As you know that in 2021, the naval variant of HAL Advanced Light Helicopter (ALH) Dhruv has been commissioned into the Indian Navy and Indian Coast Guard. The early feedback suggests that both services are extremely happy with the performance of the Naval Dhruv helicopter. That’s why, in today’s Guarding India Exclusive, we will cover all the amazing capabilities of this new helicopter of the Indian Navy. You may watch our YouTube video on Naval Dhruv or may continue reading this article.
Before talking about this new helicopter of the Indian Navy, few important things must be known to anyone discussing naval helicopters. Firstly one must understand that flying over sea is quite different than flying over land as in case of any technical problem, you cannot make an emergency landing and therefore a naval helicopter has to be very reliable.
Secondly, while flying over sea helicopter is expected to face major storms, fast winds, and rains. That’s why a naval helicopter is expected to be robust enough to deal with adverse weather conditions. The third and the most important thing is that while having all the above-mentioned capabilities, a naval helicopter must be compact enough to fit inside the limited space of the ship.
Due to all these reasons, to date, the Indian Navy and Coast Guard have kept HAL’s ALH Dhruv helicopter in limited service only. However, after delivery and acceptance of the new naval Dhruv helicopter, it is clear that after the Indian Army and Indian Air Force, now Dhruv helicopter will also be entering full-fledged service with the Indian Navy too.
However, there is an interesting story behind this development. A few years back, when the Indian Army inducted HAL Dhruv’s armed variant Rudra, then Indian Navy pilots also flew Rudra helicopters. These naval pilots were surprised to see that even in a pitch dark night, Rudra‘s thermal cameras could read the name of any ship from 14 kilometers away.
Naval pilots knew that such a helicopter will be very effective in coastal security means preventing any seaborne terrorist attack like 26/11 (2008 Mumbai Attack). Immediately after this, the Indian Navy decided that though HAL Dhruv still cannot fit inside cramped ship interiors it can be invaluable in coastal security operations. Thereafter, in March 2017, the Indian Navy and Indian Coast Guard ordered 32 Naval Dhruv helicopters from HAL.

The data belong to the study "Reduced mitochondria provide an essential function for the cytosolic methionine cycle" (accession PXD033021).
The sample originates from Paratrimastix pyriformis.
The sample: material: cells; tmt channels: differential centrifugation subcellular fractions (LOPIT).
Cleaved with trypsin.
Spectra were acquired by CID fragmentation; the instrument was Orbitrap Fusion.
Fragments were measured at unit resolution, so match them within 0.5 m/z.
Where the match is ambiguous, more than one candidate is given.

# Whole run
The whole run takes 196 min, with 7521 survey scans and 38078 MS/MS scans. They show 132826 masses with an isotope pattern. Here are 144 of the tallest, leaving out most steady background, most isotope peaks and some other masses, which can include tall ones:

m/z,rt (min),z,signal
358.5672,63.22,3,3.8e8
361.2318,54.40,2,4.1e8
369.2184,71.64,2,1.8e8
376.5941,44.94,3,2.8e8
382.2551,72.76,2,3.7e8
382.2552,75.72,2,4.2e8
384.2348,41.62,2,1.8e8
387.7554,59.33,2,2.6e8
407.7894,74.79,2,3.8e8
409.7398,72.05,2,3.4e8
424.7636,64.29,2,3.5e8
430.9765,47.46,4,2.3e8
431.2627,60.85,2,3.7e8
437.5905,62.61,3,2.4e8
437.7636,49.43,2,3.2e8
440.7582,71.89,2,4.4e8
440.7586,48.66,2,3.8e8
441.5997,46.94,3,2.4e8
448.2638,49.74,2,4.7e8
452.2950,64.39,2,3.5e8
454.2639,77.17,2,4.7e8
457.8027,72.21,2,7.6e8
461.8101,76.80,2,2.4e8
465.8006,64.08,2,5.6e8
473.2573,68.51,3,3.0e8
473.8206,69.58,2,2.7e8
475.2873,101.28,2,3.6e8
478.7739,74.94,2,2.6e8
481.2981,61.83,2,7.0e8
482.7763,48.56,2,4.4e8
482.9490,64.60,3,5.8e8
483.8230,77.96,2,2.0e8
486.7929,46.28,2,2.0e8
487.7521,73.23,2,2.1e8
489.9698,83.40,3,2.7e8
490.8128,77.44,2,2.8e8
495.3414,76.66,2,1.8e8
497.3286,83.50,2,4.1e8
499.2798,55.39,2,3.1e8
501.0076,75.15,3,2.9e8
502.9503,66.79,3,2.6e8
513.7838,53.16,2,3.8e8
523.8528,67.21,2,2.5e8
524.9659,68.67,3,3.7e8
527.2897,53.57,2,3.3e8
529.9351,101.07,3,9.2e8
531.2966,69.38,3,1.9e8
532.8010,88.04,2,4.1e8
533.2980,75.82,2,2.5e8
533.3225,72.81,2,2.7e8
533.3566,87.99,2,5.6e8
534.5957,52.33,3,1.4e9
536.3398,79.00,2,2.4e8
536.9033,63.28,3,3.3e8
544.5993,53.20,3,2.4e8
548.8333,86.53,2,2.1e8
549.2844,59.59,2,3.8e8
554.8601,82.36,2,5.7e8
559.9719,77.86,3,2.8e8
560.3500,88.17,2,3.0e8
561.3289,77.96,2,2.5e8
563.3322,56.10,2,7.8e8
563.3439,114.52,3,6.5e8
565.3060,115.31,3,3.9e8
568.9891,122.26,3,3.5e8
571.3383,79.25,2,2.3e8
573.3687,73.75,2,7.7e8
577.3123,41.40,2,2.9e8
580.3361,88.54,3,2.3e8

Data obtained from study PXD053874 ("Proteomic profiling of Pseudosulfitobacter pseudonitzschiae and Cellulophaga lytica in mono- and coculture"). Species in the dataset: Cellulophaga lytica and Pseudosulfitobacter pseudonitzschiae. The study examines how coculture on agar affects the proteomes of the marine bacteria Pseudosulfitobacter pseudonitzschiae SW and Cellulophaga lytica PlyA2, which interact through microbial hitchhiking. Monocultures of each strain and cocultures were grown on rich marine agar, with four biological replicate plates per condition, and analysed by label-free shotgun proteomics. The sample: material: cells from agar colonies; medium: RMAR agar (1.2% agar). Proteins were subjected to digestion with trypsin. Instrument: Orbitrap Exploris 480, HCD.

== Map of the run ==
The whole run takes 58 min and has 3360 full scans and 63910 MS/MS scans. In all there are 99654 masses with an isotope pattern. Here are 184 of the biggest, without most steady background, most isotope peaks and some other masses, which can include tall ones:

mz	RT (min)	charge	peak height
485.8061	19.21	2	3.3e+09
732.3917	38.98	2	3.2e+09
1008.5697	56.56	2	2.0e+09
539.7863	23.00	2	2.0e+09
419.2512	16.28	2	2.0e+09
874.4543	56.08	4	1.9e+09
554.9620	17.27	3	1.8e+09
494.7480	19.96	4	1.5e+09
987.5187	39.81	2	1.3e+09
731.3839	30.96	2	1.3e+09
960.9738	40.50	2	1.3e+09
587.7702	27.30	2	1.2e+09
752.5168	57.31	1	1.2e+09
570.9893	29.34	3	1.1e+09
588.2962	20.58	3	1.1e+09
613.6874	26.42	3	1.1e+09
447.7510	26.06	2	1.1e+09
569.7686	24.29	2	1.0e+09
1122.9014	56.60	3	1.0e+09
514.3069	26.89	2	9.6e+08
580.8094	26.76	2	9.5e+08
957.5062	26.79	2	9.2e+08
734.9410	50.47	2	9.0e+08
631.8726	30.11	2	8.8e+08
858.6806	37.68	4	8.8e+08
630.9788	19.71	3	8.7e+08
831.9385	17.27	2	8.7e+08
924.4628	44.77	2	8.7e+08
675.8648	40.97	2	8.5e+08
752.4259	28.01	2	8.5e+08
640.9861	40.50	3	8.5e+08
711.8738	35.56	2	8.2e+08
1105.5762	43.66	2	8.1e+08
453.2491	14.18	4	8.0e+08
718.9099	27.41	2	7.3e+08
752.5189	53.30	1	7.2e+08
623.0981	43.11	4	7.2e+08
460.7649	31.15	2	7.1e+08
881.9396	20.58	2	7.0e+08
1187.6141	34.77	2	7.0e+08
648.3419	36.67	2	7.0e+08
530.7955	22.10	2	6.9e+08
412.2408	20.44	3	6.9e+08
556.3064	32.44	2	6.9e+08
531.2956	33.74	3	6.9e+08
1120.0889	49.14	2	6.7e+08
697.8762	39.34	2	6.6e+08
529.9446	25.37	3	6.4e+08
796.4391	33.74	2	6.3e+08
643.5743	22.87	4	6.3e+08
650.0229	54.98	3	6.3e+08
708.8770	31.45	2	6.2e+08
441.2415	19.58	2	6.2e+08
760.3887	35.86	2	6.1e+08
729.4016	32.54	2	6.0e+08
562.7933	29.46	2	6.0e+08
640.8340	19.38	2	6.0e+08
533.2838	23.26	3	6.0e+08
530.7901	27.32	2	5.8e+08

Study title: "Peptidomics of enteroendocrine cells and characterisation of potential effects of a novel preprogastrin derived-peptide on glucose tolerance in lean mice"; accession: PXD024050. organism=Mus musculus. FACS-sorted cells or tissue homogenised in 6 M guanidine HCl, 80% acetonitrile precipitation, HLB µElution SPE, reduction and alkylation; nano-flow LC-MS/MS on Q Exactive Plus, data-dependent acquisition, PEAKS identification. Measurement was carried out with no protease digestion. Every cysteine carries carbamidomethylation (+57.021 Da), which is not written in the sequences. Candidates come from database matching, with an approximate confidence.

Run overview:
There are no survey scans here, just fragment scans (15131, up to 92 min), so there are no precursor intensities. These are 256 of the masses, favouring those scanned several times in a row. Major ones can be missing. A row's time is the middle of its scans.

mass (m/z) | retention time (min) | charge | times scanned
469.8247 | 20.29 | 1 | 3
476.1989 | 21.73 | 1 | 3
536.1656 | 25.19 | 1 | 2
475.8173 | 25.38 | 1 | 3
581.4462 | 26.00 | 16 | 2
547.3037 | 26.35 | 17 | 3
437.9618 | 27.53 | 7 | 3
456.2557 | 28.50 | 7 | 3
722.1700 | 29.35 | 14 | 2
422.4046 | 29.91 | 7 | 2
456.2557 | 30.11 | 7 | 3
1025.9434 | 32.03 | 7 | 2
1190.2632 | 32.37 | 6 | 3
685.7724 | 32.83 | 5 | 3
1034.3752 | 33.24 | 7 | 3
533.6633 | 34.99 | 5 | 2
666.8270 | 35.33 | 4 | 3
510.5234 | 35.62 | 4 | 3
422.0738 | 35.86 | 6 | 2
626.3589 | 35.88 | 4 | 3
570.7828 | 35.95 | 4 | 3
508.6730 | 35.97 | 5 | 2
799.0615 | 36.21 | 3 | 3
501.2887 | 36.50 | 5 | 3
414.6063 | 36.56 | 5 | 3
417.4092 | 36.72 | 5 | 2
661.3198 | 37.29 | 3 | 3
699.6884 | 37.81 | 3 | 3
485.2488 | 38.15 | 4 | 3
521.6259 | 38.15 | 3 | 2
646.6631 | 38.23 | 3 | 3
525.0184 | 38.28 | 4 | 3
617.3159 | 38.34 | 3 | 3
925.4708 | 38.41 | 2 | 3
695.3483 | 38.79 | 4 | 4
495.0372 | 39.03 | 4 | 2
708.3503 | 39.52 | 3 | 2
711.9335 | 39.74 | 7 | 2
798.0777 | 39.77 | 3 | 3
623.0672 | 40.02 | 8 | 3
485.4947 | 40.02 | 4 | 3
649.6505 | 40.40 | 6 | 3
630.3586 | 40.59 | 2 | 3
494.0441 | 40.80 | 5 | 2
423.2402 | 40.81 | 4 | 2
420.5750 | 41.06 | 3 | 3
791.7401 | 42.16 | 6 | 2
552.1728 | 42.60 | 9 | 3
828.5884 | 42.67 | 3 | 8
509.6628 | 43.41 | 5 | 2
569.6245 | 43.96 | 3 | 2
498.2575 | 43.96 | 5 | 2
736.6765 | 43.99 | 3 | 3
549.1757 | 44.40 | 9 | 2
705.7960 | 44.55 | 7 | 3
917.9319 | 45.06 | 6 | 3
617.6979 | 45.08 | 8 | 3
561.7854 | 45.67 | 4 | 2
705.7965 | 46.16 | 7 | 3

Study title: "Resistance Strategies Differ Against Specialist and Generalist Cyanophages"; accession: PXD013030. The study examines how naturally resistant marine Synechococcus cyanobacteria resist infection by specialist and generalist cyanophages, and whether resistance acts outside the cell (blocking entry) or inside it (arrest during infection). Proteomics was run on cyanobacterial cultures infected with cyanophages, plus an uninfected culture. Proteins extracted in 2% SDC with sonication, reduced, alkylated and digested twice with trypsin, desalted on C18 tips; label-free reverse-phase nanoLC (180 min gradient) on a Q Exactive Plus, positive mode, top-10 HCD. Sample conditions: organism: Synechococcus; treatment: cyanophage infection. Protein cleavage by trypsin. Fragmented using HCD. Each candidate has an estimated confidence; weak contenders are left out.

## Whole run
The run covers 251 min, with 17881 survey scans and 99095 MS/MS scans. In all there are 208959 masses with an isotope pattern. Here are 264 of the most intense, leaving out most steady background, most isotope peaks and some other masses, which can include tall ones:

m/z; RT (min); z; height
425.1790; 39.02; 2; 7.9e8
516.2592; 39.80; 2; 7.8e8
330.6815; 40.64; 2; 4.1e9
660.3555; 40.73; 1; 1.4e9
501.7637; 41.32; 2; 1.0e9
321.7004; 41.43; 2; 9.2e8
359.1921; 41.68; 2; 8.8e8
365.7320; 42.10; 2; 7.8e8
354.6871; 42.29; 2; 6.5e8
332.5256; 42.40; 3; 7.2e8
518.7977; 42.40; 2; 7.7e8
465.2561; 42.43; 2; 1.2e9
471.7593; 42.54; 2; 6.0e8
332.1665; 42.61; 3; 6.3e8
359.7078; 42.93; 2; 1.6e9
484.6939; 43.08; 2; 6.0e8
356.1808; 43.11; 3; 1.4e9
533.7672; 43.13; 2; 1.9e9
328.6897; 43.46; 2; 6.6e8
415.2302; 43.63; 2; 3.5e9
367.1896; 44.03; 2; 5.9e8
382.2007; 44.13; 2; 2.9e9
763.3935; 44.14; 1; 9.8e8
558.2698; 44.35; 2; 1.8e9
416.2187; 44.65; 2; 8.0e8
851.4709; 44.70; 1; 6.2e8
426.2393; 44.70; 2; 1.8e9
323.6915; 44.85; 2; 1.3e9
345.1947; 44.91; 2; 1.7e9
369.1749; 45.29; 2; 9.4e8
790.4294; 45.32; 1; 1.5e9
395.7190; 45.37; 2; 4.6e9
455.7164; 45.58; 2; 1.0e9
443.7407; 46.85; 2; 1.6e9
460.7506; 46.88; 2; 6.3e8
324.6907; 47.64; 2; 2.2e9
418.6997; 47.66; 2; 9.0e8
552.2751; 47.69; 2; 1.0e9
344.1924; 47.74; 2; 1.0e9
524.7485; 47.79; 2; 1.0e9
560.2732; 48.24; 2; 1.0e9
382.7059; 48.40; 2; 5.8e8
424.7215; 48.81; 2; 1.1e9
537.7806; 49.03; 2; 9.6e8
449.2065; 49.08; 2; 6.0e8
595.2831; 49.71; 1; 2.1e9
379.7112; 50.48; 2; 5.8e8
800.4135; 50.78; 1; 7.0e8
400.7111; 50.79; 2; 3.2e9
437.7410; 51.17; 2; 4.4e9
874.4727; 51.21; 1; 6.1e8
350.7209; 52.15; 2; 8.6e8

India’s new Naval Dhruv helicopters are of the latest Mark-III variant which is fitted with state-of-the-art systems. The most important feature of this helicopter is its nose-mounted surveillance radar which provides 270-degree coverage and can detect, classify and track multiple marine targets simultaneously.
For operating in adverse weather conditions, Naval Dhruv has been fitted with synthetic-aperture radar (SAR) and weather mode which can easily detect targets in most inclement weather conditions. Besides this, it also has a moving target indicator to display all targets that have been detected.
Now we will discuss the second most important sensor which is the Israeli DCoMPASS™️ – Digital Compact Multi-Purpose Advanced Stabilized System EO pod. It has been fitted with third-generation Forward Looking Infrared (FLIR) system, laser range finders, and laser target designators. Even during day or night, these systems can track any ship or boat from a distance of 15 kilometers.
Now we will discuss a sensor that is the Indian Navy’s favorite. For the first time, the six Naval Dhruv helicopters being received by the Indian Navy will be fitted with ‘Made in India’ low frequency dunking sonar (LFDS) which is an anti-submarine system developed by Naval Physical and Oceanographic Laboratory, Kochi.
Besides this, the Naval Dhruv helicopter has been fitted with 12.7-mm cabin-mounted machine gun, searchlight, high power loudspeakers, automatic identification system, and V/UHF communication system which provide it capability to conduct coastal surveillance as well as Search and Rescue (SAR) missions. Besides this, Naval Dhruv also has a removable medical intensive care unit and electrical rescue winch of 250-kilogram capacity which has provision for a rescue basket.
For operating all this equipment and for safely flying Naval Dhruv, it has a full glass cockpit that employs HAL’s Integrated Architecture Display System (IADS) for displaying consolidated flight information on LCDs.
You will be surprised to know that previously, so many systems were found on the Indian Navy’s heavy helicopters like Kamov Ka-28, Sea King, and MH-60R. It is due to this reason, one may call Naval Dhruv a fully loaded variant as this additional equipment has also increased its all-up weight from 5,500 kilos to 5,750 kilos. Therefore, naval Dhruv has two Shakti engines that can keep it airborne for 3.5 hours continuously.
Finally, on behalf of Team Guarding India, I would like to say that the new Naval Dhruv helicopter of the Indian Navy and Indian Coast Guard is quite good and they will be comfortable handling certain tasks reserved for heavy helicopters. Additionally, the Naval Dhruv helicopter can also replace vintage Cheeta and Chetak helicopters of the Indian Navy. These helicopters will not only safeguard India from any future Mumbai attack but also keep Chinese and Pakistani Naval ships away from the Indian coastline.